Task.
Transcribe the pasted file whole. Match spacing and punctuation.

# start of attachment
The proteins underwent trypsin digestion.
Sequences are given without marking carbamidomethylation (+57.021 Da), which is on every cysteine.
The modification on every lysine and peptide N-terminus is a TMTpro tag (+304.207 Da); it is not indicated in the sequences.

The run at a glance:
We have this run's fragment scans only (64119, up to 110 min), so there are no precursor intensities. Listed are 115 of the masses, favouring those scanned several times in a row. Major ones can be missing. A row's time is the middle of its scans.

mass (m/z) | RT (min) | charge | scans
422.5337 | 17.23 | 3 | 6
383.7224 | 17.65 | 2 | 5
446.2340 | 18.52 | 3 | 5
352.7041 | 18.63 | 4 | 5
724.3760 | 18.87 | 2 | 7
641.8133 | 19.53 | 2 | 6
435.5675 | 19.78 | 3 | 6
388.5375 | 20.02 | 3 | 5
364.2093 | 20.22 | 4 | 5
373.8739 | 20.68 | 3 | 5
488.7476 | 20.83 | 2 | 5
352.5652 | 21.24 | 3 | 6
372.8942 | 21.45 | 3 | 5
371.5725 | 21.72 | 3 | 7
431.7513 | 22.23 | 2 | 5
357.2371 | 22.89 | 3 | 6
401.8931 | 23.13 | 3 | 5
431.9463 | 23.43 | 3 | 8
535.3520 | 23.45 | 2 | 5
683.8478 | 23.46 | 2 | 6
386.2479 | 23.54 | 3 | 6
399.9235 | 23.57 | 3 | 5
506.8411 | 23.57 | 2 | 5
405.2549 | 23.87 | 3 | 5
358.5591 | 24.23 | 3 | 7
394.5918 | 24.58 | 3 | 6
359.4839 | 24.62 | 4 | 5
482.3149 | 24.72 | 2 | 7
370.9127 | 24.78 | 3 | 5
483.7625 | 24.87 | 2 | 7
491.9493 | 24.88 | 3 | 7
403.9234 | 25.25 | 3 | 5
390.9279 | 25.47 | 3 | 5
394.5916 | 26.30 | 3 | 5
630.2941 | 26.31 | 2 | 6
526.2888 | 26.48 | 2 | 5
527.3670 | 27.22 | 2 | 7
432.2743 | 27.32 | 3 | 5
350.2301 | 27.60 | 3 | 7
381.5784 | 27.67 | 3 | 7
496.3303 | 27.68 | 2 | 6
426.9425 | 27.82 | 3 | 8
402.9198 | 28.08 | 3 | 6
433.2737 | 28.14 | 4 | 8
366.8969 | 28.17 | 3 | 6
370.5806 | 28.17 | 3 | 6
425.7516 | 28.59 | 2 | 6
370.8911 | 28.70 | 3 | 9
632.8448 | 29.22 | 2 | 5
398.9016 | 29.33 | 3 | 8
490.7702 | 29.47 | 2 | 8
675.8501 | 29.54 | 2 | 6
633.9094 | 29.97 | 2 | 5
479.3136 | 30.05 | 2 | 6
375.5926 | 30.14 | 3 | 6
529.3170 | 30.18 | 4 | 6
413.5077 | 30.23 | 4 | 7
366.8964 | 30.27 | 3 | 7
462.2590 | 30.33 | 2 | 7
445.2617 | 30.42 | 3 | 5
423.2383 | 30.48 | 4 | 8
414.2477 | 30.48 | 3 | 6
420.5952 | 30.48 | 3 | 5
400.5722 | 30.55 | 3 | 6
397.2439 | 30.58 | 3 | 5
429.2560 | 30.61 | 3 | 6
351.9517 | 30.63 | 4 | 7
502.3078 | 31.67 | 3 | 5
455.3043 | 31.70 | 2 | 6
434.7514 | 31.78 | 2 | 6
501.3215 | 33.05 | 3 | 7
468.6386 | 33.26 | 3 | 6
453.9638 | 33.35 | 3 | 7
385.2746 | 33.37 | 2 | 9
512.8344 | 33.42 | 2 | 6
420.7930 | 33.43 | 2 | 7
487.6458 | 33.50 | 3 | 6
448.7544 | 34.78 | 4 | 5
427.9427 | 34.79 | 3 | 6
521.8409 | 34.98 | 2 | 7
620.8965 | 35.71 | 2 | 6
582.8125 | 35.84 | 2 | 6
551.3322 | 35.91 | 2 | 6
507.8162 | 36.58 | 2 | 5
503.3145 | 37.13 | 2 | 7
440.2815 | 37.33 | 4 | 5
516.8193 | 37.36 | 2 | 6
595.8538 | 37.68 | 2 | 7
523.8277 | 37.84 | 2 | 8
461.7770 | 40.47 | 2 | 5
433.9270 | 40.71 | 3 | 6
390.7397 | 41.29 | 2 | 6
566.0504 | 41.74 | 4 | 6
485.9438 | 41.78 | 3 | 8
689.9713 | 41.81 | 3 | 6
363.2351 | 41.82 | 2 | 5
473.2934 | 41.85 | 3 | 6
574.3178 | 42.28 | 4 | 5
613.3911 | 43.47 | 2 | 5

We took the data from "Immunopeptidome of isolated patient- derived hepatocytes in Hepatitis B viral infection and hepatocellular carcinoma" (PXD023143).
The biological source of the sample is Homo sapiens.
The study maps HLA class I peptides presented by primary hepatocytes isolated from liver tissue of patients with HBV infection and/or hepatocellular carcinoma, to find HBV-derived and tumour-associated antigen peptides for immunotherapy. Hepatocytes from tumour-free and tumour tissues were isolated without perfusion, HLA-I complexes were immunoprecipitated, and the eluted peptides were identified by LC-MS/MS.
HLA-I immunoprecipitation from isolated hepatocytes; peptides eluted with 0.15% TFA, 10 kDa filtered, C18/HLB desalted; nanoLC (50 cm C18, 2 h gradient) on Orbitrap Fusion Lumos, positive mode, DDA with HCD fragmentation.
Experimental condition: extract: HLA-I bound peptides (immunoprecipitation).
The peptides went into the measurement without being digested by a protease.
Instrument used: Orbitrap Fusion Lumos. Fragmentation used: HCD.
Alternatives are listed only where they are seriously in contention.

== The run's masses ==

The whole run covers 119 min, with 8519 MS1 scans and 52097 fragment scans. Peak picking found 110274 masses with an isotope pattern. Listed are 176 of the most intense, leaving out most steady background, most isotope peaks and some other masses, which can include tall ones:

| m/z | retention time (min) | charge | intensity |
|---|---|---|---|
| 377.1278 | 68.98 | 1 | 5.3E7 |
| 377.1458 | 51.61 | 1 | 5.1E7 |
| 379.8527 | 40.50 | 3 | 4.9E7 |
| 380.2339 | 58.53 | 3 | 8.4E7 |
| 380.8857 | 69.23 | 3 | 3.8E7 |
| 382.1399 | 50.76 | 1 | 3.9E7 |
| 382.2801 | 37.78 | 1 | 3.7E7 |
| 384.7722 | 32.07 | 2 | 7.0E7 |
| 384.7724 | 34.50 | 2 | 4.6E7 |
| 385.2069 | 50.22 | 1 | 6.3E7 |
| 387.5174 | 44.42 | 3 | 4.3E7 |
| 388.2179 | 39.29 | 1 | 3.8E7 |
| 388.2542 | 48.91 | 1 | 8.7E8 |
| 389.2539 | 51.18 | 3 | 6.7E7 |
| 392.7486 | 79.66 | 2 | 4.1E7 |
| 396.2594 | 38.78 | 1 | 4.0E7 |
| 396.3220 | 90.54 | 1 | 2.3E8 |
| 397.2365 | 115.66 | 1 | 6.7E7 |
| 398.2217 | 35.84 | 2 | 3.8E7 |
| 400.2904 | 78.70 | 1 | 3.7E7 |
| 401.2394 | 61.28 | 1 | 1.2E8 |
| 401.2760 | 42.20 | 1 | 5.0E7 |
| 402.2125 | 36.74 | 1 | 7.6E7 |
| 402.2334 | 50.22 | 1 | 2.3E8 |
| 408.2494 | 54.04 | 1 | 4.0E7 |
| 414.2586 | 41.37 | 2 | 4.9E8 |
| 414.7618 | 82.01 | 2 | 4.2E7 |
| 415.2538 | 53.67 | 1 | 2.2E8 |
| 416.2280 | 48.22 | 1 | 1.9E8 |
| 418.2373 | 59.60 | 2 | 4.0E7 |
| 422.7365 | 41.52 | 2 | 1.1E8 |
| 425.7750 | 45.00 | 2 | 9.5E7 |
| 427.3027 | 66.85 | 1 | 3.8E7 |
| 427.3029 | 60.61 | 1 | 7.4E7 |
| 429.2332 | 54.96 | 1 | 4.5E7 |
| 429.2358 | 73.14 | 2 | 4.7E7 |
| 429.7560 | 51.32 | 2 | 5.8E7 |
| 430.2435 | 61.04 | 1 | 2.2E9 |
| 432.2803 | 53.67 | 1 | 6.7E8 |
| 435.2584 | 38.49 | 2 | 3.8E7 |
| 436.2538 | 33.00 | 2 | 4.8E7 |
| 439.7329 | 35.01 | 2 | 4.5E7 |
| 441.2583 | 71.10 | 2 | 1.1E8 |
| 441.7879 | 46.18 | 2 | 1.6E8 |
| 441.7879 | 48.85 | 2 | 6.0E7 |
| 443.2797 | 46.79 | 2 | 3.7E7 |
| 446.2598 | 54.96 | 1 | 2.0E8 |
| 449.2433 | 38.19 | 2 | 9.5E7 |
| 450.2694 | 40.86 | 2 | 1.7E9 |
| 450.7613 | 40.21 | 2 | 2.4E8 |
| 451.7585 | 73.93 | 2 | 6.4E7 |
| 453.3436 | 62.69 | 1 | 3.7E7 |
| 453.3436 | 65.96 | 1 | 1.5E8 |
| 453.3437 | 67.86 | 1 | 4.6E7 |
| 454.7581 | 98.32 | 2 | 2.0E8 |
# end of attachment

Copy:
The proteins underwent trypsin digestion.
Sequences are given without marking carbamidomethylation (+57.021 Da), which is on every cysteine.
The modification on every lysine and peptide N-terminus is a TMTpro tag (+304.207 Da); it is not indicated in the sequences.

The run at a glance:
We have this run's fragment scans only (64119, up to 110 min), so there are no precursor intensities. Listed are 115 of the masses, favouring those scanned several times in a row. Major ones can be missing. A row's time is the middle of its scans.

mass (m/z) | RT (min) | charge | scans
422.5337 | 17.23 | 3 | 6
383.7224 | 17.65 | 2 | 5
446.2340 | 18.52 | 3 | 5
352.7041 | 18.63 | 4 | 5
724.3760 | 18.87 | 2 | 7
641.8133 | 19.53 | 2 | 6
435.5675 | 19.78 | 3 | 6
388.5375 | 20.02 | 3 | 5
364.2093 | 20.22 | 4 | 5
373.8739 | 20.68 | 3 | 5
488.7476 | 20.83 | 2 | 5
352.5652 | 21.24 | 3 | 6
372.8942 | 21.45 | 3 | 5
371.5725 | 21.72 | 3 | 7
431.7513 | 22.23 | 2 | 5
357.2371 | 22.89 | 3 | 6
401.8931 | 23.13 | 3 | 5
431.9463 | 23.43 | 3 | 8
535.3520 | 23.45 | 2 | 5
683.8478 | 23.46 | 2 | 6
386.2479 | 23.54 | 3 | 6
399.9235 | 23.57 | 3 | 5
506.8411 | 23.57 | 2 | 5
405.2549 | 23.87 | 3 | 5
358.5591 | 24.23 | 3 | 7
394.5918 | 24.58 | 3 | 6
359.4839 | 24.62 | 4 | 5
482.3149 | 24.72 | 2 | 7
370.9127 | 24.78 | 3 | 5
483.7625 | 24.87 | 2 | 7
491.9493 | 24.88 | 3 | 7
403.9234 | 25.25 | 3 | 5
390.9279 | 25.47 | 3 | 5
394.5916 | 26.30 | 3 | 5
630.2941 | 26.31 | 2 | 6
526.2888 | 26.48 | 2 | 5
527.3670 | 27.22 | 2 | 7
432.2743 | 27.32 | 3 | 5
350.2301 | 27.60 | 3 | 7
381.5784 | 27.67 | 3 | 7
496.3303 | 27.68 | 2 | 6
426.9425 | 27.82 | 3 | 8
402.9198 | 28.08 | 3 | 6
433.2737 | 28.14 | 4 | 8
366.8969 | 28.17 | 3 | 6
370.5806 | 28.17 | 3 | 6
425.7516 | 28.59 | 2 | 6
370.8911 | 28.70 | 3 | 9
632.8448 | 29.22 | 2 | 5
398.9016 | 29.33 | 3 | 8
490.7702 | 29.47 | 2 | 8
675.8501 | 29.54 | 2 | 6
633.9094 | 29.97 | 2 | 5
479.3136 | 30.05 | 2 | 6
375.5926 | 30.14 | 3 | 6
529.3170 | 30.18 | 4 | 6
413.5077 | 30.23 | 4 | 7
366.8964 | 30.27 | 3 | 7
462.2590 | 30.33 | 2 | 7
445.2617 | 30.42 | 3 | 5
423.2383 | 30.48 | 4 | 8
414.2477 | 30.48 | 3 | 6
420.5952 | 30.48 | 3 | 5
400.5722 | 30.55 | 3 | 6
397.2439 | 30.58 | 3 | 5
429.2560 | 30.61 | 3 | 6
351.9517 | 30.63 | 4 | 7
502.3078 | 31.67 | 3 | 5
455.3043 | 31.70 | 2 | 6
434.7514 | 31.78 | 2 | 6
501.3215 | 33.05 | 3 | 7
468.6386 | 33.26 | 3 | 6
453.9638 | 33.35 | 3 | 7
385.2746 | 33.37 | 2 | 9
512.8344 | 33.42 | 2 | 6
420.7930 | 33.43 | 2 | 7
487.6458 | 33.50 | 3 | 6
448.7544 | 34.78 | 4 | 5
427.9427 | 34.79 | 3 | 6
521.8409 | 34.98 | 2 | 7
620.8965 | 35.71 | 2 | 6
582.8125 | 35.84 | 2 | 6
551.3322 | 35.91 | 2 | 6
507.8162 | 36.58 | 2 | 5
503.3145 | 37.13 | 2 | 7
440.2815 | 37.33 | 4 | 5
516.8193 | 37.36 | 2 | 6
595.8538 | 37.68 | 2 | 7
523.8277 | 37.84 | 2 | 8
461.7770 | 40.47 | 2 | 5
433.9270 | 40.71 | 3 | 6
390.7397 | 41.29 | 2 | 6
566.0504 | 41.74 | 4 | 6
485.9438 | 41.78 | 3 | 8
689.9713 | 41.81 | 3 | 6
363.2351 | 41.82 | 2 | 5
473.2934 | 41.85 | 3 | 6
574.3178 | 42.28 | 4 | 5
613.3911 | 43.47 | 2 | 5

We took the data from "Immunopeptidome of isolated patient- derived hepatocytes in Hepatitis B viral infection and hepatocellular carcinoma" (PXD023143).
The biological source of the sample is Homo sapiens.
The study maps HLA class I peptides presented by primary hepatocytes isolated from liver tissue of patients with HBV infection and/or hepatocellular carcinoma, to find HBV-derived and tumour-associated antigen peptides for immunotherapy. Hepatocytes from tumour-free and tumour tissues were isolated without perfusion, HLA-I complexes were immunoprecipitated, and the eluted peptides were identified by LC-MS/MS.
HLA-I immunoprecipitation from isolated hepatocytes; peptides eluted with 0.15% TFA, 10 kDa filtered, C18/HLB desalted; nanoLC (50 cm C18, 2 h gradient) on Orbitrap Fusion Lumos, positive mode, DDA with HCD fragmentation.
Experimental condition: extract: HLA-I bound peptides (immunoprecipitation).
The peptides went into the measurement without being digested by a protease.
Instrument used: Orbitrap Fusion Lumos. Fragmentation used: HCD.
Alternatives are listed only where they are seriously in contention.

== The run's masses ==

The whole run covers 119 min, with 8519 MS1 scans and 52097 fragment scans. Peak picking found 110274 masses with an isotope pattern. Listed are 176 of the most intense, leaving out most steady background, most isotope peaks and some other masses, which can include tall ones:

| m/z | retention time (min) | charge | intensity |
|---|---|---|---|
| 377.1278 | 68.98 | 1 | 5.3E7 |
| 377.1458 | 51.61 | 1 | 5.1E7 |
| 379.8527 | 40.50 | 3 | 4.9E7 |
| 380.2339 | 58.53 | 3 | 8.4E7 |
| 380.8857 | 69.23 | 3 | 3.8E7 |
| 382.1399 | 50.76 | 1 | 3.9E7 |
| 382.2801 | 37.78 | 1 | 3.7E7 |
| 384.7722 | 32.07 | 2 | 7.0E7 |
| 384.7724 | 34.50 | 2 | 4.6E7 |
| 385.2069 | 50.22 | 1 | 6.3E7 |
| 387.5174 | 44.42 | 3 | 4.3E7 |
| 388.2179 | 39.29 | 1 | 3.8E7 |
| 388.2542 | 48.91 | 1 | 8.7E8 |
| 389.2539 | 51.18 | 3 | 6.7E7 |
| 392.7486 | 79.66 | 2 | 4.1E7 |
| 396.2594 | 38.78 | 1 | 4.0E7 |
| 396.3220 | 90.54 | 1 | 2.3E8 |
| 397.2365 | 115.66 | 1 | 6.7E7 |
| 398.2217 | 35.84 | 2 | 3.8E7 |
| 400.2904 | 78.70 | 1 | 3.7E7 |
| 401.2394 | 61.28 | 1 | 1.2E8 |
| 401.2760 | 42.20 | 1 | 5.0E7 |
| 402.2125 | 36.74 | 1 | 7.6E7 |
| 402.2334 | 50.22 | 1 | 2.3E8 |
| 408.2494 | 54.04 | 1 | 4.0E7 |
| 414.2586 | 41.37 | 2 | 4.9E8 |
| 414.7618 | 82.01 | 2 | 4.2E7 |
| 415.2538 | 53.67 | 1 | 2.2E8 |
| 416.2280 | 48.22 | 1 | 1.9E8 |
| 418.2373 | 59.60 | 2 | 4.0E7 |
| 422.7365 | 41.52 | 2 | 1.1E8 |
| 425.7750 | 45.00 | 2 | 9.5E7 |
| 427.3027 | 66.85 | 1 | 3.8E7 |
| 427.3029 | 60.61 | 1 | 7.4E7 |
| 429.2332 | 54.96 | 1 | 4.5E7 |
| 429.2358 | 73.14 | 2 | 4.7E7 |
| 429.7560 | 51.32 | 2 | 5.8E7 |
| 430.2435 | 61.04 | 1 | 2.2E9 |
| 432.2803 | 53.67 | 1 | 6.7E8 |
| 435.2584 | 38.49 | 2 | 3.8E7 |
| 436.2538 | 33.00 | 2 | 4.8E7 |
| 439.7329 | 35.01 | 2 | 4.5E7 |
| 441.2583 | 71.10 | 2 | 1.1E8 |
| 441.7879 | 46.18 | 2 | 1.6E8 |
| 441.7879 | 48.85 | 2 | 6.0E7 |
| 443.2797 | 46.79 | 2 | 3.7E7 |
| 446.2598 | 54.96 | 1 | 2.0E8 |
| 449.2433 | 38.19 | 2 | 9.5E7 |
| 450.2694 | 40.86 | 2 | 1.7E9 |
| 450.7613 | 40.21 | 2 | 2.4E8 |
| 451.7585 | 73.93 | 2 | 6.4E7 |
| 453.3436 | 62.69 | 1 | 3.7E7 |
| 453.3436 | 65.96 | 1 | 1.5E8 |
| 453.3437 | 67.86 | 1 | 4.6E7 |
| 454.7581 | 98.32 | 2 | 2.0E8 |